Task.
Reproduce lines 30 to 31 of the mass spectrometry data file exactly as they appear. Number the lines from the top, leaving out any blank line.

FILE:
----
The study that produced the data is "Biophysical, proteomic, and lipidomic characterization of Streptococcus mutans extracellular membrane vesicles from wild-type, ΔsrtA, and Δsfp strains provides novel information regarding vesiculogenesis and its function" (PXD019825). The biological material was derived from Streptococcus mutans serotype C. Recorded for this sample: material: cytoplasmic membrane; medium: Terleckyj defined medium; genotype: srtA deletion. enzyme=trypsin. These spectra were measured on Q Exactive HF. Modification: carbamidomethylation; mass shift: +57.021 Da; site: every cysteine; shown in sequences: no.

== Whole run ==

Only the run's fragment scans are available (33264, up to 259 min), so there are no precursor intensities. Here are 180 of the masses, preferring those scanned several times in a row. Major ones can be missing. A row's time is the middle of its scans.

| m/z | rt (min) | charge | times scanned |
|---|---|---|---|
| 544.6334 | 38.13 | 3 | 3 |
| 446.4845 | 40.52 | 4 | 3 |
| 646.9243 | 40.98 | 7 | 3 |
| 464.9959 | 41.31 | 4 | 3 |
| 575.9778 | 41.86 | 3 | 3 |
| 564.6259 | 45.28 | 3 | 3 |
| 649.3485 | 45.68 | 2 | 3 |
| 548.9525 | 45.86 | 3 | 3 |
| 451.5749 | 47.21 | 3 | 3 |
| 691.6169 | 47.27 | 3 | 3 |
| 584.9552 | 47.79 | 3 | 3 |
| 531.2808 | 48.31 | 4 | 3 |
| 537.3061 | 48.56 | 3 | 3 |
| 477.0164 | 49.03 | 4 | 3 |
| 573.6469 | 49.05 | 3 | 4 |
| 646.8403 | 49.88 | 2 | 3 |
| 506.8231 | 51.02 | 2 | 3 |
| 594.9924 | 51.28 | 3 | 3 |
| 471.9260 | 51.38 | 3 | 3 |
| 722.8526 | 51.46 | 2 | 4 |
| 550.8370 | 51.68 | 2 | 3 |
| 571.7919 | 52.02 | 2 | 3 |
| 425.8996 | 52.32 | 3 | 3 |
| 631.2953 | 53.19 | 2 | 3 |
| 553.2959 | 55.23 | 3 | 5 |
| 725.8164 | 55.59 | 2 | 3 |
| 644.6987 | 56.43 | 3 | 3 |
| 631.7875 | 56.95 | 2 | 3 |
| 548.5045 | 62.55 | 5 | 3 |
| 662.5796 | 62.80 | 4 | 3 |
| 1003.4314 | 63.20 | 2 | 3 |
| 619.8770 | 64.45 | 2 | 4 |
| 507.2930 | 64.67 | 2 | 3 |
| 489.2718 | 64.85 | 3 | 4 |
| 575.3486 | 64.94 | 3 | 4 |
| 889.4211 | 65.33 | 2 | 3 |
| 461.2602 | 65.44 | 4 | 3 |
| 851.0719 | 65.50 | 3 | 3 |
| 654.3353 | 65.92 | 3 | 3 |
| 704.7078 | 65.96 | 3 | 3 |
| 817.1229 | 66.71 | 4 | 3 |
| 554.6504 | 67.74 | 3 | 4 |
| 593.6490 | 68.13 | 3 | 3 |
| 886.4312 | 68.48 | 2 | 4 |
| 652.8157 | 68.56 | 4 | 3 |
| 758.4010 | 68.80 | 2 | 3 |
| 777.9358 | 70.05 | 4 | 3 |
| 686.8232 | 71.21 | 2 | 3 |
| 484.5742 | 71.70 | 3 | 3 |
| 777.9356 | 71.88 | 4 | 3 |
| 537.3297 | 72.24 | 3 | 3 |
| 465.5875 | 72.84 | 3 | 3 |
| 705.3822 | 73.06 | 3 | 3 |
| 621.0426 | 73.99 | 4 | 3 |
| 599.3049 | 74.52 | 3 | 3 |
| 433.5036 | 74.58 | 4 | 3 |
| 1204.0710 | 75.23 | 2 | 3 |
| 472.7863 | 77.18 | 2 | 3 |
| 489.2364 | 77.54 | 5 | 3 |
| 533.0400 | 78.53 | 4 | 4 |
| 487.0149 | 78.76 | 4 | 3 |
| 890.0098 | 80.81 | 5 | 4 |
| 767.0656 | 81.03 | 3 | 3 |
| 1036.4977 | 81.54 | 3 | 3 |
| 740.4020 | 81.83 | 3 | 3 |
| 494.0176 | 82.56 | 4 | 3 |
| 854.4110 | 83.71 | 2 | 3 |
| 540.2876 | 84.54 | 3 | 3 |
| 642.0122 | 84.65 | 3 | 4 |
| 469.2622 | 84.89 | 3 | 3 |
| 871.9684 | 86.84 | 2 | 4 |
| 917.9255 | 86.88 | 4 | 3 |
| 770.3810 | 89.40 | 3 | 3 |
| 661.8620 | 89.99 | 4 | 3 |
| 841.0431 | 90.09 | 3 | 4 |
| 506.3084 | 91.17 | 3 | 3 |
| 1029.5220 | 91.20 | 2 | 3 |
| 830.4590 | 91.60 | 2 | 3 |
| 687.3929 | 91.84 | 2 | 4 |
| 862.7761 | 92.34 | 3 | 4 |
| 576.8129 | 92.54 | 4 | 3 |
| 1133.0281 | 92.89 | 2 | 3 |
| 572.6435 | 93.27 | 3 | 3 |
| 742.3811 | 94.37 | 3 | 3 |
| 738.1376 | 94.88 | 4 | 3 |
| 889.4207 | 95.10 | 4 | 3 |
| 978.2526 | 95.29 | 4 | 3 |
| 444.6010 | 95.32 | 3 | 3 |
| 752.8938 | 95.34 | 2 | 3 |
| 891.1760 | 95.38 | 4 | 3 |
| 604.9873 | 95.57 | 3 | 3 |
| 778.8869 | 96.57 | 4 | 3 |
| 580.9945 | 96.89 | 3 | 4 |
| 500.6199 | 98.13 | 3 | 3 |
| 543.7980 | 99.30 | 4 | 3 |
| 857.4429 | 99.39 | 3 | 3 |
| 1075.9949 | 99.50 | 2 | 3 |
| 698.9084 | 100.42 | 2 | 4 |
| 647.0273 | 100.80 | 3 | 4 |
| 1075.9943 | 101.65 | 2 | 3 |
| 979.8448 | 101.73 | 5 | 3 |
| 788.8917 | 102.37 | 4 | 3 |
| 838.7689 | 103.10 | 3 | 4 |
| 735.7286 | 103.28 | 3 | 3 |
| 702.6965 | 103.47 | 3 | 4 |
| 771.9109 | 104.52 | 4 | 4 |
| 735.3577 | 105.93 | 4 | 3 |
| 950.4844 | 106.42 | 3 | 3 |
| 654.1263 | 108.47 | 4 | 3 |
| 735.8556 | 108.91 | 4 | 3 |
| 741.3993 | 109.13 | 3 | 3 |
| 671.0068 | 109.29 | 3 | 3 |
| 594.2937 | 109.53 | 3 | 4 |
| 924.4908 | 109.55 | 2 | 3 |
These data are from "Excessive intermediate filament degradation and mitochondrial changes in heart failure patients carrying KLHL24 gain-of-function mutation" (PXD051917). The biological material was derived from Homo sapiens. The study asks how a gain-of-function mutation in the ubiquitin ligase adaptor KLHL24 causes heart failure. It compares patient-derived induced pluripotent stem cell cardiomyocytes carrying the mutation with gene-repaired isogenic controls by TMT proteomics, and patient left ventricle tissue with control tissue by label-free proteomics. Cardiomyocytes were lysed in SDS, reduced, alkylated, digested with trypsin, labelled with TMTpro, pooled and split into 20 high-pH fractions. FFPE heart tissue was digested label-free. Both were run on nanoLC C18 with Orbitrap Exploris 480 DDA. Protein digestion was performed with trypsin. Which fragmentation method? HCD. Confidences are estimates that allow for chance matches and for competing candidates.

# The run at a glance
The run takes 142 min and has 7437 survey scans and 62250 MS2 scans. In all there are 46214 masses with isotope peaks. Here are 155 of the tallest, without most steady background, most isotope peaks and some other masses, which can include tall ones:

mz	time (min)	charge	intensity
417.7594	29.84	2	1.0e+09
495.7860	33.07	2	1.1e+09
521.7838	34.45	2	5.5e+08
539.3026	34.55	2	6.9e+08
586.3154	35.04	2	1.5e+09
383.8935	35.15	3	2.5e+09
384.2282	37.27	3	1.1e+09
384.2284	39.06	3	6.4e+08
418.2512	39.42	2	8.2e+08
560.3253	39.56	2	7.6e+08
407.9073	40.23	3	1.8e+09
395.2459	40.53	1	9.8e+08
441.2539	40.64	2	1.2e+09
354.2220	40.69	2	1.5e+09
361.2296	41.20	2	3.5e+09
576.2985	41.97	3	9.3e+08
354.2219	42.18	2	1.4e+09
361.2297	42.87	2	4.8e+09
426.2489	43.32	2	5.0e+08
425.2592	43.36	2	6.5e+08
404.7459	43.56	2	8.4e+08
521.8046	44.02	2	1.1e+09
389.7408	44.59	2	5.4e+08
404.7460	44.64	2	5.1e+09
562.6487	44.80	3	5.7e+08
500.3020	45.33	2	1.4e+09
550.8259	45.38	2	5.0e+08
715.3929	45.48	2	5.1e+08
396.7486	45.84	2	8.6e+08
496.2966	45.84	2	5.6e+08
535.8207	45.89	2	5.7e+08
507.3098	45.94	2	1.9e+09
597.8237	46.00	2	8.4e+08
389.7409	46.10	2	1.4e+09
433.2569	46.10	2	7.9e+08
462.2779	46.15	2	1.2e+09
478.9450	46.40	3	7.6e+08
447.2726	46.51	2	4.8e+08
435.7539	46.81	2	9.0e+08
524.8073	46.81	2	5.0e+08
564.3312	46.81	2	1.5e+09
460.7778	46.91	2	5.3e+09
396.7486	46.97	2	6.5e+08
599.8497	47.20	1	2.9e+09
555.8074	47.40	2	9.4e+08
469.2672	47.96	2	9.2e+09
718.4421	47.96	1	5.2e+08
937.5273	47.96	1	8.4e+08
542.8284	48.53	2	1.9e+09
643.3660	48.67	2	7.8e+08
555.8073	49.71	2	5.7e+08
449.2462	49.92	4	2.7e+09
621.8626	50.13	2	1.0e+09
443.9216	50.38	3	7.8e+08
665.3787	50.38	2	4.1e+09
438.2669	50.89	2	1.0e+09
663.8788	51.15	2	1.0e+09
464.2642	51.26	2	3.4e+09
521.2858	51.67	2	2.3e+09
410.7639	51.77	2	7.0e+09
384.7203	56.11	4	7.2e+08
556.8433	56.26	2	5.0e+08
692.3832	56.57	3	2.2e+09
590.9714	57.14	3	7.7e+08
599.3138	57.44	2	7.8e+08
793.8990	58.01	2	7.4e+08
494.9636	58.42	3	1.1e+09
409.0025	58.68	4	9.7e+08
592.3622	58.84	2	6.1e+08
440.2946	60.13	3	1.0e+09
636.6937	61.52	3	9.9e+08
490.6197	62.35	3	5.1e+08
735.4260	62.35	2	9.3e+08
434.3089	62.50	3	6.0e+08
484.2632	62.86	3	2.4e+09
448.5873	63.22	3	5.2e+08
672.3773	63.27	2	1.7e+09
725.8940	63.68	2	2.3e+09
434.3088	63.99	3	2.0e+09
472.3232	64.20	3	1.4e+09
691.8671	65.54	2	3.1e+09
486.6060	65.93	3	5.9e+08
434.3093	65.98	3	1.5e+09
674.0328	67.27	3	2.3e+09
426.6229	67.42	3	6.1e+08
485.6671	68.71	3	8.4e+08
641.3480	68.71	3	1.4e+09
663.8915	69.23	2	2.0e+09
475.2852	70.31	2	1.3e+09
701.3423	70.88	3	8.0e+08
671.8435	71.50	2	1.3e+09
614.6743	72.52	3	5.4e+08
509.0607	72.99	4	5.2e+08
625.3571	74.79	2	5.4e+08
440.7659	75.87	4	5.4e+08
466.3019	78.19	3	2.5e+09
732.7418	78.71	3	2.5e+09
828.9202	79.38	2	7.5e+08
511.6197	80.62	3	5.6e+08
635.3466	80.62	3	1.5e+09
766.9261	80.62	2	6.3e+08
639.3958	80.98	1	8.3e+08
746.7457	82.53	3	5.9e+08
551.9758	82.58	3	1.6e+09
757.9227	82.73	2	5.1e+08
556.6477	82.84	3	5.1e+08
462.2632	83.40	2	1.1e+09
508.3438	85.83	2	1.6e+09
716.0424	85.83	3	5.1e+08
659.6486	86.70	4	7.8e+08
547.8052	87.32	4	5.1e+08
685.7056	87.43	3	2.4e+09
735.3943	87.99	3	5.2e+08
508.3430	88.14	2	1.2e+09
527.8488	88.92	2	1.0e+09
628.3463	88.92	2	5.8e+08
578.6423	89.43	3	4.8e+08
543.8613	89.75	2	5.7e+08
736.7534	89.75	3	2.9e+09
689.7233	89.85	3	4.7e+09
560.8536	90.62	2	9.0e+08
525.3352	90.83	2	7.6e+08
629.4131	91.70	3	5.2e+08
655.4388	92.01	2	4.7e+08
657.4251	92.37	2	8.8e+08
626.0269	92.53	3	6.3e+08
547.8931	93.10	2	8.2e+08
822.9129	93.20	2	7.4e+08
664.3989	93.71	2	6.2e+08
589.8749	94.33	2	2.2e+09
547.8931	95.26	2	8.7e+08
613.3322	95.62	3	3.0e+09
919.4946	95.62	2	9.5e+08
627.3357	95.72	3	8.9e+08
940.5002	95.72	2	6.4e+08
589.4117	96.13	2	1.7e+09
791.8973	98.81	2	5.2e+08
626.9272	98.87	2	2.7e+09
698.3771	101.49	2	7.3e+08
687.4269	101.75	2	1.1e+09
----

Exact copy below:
| 553.2959 | 55.23 | 3 | 5 |
| 725.8164 | 55.59 | 2 | 3 |